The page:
We rate the DCC LP a B Minus
Keep in mind that the only way you can never be wrong about your records is simply to avoid playing them. If you have better equipment than you did, say, five years ago, try playing some of your MoFi’s, 180 gram LPs, Japanese pressings, 45 RPM remasters and the like. You might be in for quite a shock.
Of course the qustion on everyone’s mind is, “How does this Hot Stamper copy stack up to the famous DCC pressing?” After all, it’s the one we were touting all through the ’90s as The One To Beat.
Well, to be honest, the DCC is a nice record, but a really special original copy like this one throws a pretty strong light on its faults, which are numerous and frankly quite bothersome. The top end on the copy I played was a touch boosted, causing a number of problems.
For one, the cymbals sounded slightly tizzy compared to the real thing, which had a fairly natural, though not especially extended, top end.
But the real problem was in the midrange. Morrison sounded thinner and brighter, more like a tenor and less like a baritone, with a somewhat hi-fi-ish quality added to the top of his voice. Folks, I hate to say it, but if someone had told me that the record playing was half-speed mastered, I probably would have believed it. I detest that sound, and the DCC pressing bugged the hell out of me in that respect.
Morrison has one of the richest and most distinctive voices in the history of rock. When it doesn’t sound like the guy I’ve been listening to for close to forty years, something ain’t right.
The bottom end was also a tad boosted — not in the deep bass, but more in that area around 100-200 cycles, causing the sound to be overly rich. None of the originals we played had anything like it, so I’m pretty sure that’s a bit of added EQ Hoffman introduced for reasons known best to him.
Not So Fast There, O Hot Stamper Guru
But wait a minute — don’t all records sound different? Is it really fair to paint his version with such a broad brush on the basis of having played only one copy?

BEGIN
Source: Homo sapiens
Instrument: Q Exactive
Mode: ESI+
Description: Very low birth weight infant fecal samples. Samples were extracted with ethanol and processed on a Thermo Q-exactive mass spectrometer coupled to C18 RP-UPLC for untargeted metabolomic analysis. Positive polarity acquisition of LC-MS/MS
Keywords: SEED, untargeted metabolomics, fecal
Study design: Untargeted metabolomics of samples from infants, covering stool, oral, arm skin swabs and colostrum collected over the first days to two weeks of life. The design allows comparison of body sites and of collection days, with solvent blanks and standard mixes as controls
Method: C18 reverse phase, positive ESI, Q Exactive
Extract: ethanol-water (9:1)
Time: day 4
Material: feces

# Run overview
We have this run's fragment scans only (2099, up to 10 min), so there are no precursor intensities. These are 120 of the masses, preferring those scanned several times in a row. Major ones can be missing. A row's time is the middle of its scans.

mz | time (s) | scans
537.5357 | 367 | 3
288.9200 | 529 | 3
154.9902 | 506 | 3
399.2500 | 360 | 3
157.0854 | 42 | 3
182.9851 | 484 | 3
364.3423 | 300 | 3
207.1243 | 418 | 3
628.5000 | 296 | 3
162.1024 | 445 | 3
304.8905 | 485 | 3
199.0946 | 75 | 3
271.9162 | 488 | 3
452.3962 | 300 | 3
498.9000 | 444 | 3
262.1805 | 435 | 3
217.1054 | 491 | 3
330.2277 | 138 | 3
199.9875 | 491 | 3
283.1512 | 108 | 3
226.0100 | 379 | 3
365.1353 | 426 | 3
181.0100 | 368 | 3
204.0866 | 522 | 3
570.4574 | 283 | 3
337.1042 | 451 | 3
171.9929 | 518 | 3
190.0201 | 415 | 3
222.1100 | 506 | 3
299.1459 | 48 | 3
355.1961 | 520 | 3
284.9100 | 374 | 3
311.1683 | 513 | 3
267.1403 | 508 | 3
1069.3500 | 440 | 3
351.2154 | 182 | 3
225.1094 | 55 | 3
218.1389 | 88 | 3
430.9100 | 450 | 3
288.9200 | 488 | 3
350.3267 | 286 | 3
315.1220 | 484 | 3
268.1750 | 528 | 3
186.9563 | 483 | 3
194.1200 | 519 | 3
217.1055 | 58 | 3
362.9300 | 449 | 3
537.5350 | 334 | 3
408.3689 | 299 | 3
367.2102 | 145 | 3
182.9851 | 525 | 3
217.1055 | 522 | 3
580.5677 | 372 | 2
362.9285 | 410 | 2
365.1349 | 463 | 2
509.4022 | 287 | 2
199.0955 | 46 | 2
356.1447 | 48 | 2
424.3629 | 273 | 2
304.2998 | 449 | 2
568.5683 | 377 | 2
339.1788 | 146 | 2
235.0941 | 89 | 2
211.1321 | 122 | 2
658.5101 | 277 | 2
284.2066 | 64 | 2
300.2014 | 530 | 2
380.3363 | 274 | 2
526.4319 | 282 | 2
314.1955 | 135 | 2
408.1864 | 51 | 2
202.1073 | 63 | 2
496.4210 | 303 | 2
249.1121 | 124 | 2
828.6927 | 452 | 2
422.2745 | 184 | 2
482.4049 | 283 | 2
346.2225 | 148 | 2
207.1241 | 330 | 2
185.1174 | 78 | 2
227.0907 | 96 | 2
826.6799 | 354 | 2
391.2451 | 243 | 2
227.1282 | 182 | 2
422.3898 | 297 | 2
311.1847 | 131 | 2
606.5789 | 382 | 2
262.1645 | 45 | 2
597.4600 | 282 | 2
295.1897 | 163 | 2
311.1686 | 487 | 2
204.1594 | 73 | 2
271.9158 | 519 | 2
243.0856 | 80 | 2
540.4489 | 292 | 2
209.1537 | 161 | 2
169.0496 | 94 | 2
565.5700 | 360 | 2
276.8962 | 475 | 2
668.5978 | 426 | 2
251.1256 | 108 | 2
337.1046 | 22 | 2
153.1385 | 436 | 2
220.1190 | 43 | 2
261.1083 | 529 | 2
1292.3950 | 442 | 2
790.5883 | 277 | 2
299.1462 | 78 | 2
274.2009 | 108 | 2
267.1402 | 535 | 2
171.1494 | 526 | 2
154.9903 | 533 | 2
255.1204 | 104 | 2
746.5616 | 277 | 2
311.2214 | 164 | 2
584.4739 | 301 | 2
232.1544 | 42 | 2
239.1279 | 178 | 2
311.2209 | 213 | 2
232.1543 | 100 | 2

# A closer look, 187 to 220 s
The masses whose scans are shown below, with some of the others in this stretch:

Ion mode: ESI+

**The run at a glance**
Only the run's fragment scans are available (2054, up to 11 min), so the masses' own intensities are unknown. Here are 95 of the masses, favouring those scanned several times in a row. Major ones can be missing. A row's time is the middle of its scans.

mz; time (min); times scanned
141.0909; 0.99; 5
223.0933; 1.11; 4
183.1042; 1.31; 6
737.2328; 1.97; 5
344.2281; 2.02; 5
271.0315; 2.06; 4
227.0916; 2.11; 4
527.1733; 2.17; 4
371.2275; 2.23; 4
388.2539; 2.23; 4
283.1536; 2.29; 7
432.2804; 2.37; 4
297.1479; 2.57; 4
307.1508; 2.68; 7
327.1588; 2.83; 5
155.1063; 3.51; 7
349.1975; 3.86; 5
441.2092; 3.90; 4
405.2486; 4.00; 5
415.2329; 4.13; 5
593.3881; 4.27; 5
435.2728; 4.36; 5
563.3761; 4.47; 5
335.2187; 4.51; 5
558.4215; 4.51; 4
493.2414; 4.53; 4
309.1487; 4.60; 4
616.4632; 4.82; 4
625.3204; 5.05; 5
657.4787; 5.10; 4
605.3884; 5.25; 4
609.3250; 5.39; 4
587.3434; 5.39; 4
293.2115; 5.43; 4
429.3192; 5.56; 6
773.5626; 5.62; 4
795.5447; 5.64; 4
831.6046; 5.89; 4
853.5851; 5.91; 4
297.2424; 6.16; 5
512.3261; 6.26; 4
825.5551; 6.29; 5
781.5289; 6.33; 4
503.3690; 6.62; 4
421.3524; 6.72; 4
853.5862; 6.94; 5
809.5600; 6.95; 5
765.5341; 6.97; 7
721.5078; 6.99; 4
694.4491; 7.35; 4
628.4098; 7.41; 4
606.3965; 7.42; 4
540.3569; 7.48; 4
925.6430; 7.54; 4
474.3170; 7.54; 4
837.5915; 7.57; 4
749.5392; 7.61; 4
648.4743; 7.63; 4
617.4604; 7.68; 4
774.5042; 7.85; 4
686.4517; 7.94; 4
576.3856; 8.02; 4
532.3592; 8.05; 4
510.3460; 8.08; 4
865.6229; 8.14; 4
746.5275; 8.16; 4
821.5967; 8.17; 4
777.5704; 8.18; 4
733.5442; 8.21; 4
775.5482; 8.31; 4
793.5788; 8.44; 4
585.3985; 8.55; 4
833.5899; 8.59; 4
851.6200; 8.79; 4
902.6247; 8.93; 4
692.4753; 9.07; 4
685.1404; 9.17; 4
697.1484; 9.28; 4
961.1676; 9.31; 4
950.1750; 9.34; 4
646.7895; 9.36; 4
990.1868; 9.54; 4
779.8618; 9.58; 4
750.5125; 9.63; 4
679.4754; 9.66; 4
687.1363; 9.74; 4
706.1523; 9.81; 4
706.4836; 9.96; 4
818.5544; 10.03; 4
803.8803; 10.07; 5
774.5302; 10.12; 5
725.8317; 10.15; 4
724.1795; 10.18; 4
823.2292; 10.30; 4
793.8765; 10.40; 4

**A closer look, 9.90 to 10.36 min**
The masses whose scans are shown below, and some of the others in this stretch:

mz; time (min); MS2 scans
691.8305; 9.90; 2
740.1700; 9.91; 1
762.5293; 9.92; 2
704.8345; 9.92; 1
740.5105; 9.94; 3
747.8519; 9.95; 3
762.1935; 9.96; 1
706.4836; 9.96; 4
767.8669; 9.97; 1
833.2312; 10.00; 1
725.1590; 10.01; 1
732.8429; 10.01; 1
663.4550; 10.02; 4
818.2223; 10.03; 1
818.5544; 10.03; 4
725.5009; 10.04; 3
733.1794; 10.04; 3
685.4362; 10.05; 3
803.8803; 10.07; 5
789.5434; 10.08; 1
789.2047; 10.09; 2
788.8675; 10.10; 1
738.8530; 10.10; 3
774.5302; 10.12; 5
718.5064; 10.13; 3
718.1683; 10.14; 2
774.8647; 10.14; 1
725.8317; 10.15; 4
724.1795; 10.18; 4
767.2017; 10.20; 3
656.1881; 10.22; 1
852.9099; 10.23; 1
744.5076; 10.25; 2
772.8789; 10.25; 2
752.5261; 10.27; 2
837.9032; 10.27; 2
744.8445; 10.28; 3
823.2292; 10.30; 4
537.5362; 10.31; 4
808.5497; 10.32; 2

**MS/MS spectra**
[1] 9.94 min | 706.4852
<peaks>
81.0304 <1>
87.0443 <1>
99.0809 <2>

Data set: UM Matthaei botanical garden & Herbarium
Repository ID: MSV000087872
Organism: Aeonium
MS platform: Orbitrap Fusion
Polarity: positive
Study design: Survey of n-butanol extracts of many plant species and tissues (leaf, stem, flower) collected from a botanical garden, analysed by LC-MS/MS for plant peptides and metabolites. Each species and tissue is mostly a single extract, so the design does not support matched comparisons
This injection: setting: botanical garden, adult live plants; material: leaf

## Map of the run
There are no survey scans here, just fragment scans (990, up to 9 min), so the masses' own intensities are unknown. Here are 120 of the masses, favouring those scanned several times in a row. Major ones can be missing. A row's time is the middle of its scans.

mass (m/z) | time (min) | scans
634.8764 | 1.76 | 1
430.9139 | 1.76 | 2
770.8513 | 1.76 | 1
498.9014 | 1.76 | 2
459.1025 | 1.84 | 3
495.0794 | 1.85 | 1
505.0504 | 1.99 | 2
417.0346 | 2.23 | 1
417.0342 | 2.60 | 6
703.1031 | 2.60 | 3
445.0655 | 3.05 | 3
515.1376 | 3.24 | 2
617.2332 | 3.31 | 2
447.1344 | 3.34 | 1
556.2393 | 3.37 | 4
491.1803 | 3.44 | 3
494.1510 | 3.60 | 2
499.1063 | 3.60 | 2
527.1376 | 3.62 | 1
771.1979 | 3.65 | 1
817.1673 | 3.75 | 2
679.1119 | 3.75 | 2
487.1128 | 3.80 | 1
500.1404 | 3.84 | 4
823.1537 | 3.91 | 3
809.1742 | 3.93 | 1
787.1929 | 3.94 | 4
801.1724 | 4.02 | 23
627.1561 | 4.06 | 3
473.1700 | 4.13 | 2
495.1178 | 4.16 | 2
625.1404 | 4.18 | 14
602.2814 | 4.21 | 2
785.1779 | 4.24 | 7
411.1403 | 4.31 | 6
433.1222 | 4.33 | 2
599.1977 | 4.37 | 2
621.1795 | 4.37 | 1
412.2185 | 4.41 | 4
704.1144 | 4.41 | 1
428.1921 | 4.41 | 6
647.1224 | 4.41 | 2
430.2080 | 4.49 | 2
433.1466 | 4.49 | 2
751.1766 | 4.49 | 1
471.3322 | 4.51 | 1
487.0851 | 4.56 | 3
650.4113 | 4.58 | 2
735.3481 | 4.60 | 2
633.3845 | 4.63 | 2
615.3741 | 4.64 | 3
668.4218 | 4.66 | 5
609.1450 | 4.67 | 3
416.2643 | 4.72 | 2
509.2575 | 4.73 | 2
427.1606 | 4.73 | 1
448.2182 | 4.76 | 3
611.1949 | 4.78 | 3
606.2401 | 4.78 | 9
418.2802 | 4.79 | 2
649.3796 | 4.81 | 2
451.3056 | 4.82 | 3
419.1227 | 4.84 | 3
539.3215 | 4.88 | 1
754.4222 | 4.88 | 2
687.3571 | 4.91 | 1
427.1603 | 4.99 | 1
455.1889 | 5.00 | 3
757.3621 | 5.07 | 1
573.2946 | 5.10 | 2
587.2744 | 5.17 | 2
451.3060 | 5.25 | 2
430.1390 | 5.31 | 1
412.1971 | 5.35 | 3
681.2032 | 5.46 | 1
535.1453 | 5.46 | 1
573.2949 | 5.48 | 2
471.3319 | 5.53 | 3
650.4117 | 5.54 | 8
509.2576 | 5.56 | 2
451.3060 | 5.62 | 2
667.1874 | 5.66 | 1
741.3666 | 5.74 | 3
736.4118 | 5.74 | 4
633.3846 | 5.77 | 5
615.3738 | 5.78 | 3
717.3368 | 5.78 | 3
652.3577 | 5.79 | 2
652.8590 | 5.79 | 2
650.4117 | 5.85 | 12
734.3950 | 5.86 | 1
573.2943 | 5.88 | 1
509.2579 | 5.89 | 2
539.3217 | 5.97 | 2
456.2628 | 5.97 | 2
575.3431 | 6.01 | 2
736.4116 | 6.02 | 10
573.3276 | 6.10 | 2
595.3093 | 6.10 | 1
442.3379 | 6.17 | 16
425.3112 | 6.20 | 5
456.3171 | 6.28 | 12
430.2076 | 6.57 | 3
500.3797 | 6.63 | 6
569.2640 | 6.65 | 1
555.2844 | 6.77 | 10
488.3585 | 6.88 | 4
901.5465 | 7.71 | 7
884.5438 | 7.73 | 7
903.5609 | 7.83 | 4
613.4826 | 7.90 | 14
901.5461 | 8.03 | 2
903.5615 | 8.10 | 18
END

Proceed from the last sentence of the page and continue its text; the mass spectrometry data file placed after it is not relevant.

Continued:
Of course not. Perhaps other copies sound better. (Maybe they sound worse. Think about that.) So here’s our offer to you, dear customer: We absolutely guarantee our Hot Stamper copies will handily beat the DCC pressing or your money back. We’ll even pay the return domestic shipping if for some reason you are not 100% satisfied with the sound of our Hot Stamper. Now there’s an offer you can’t refuse, for those of you who love this album and have a bunch of money burning a hole in your pocket.
We Love This Music
My favorite of the first three Doors album, this one is imbued with more mystery and lyricism than any previous effort. The album shows them maturing as a band, smoking large amounts of pot and preparing for the wild ride of their next opus, the ambitious Soft Parade. Actually, as I listen to this album it reminds me more and more of that one. Now that it sounds as good as The Soft Parade (a record I have an amazing Magic Stamper pressing of, brown label don’t you know) I find I’ve gained a new respect for Waiting.
The Doors on Vinyl – A Brief History
I started listening to these albums on my 8-track tape player when I was in high school. When I got seriously into audio sometime in the ’70s I tried every kind of record I could get my hands on — Brits, Germans, Japanese, originals, reissues — but no matter what I did, I couldn’t find good sounding pressings of The Doors albums. They sounded terrible for the most part and I just assumed the band — like so many ’60s artists — had been poorly recorded.
Then in the early ’80s the MoFi of the first album came out. It sounded amazing to me at the time. Ten or so years later the DCC pressing came along and murdered it. Now we’ve come full circle — back to the originals. With all the revolutions in audio of the last ten years, the tables have turned. Watch for more Doors records shootouts in the months to come. We love to do them.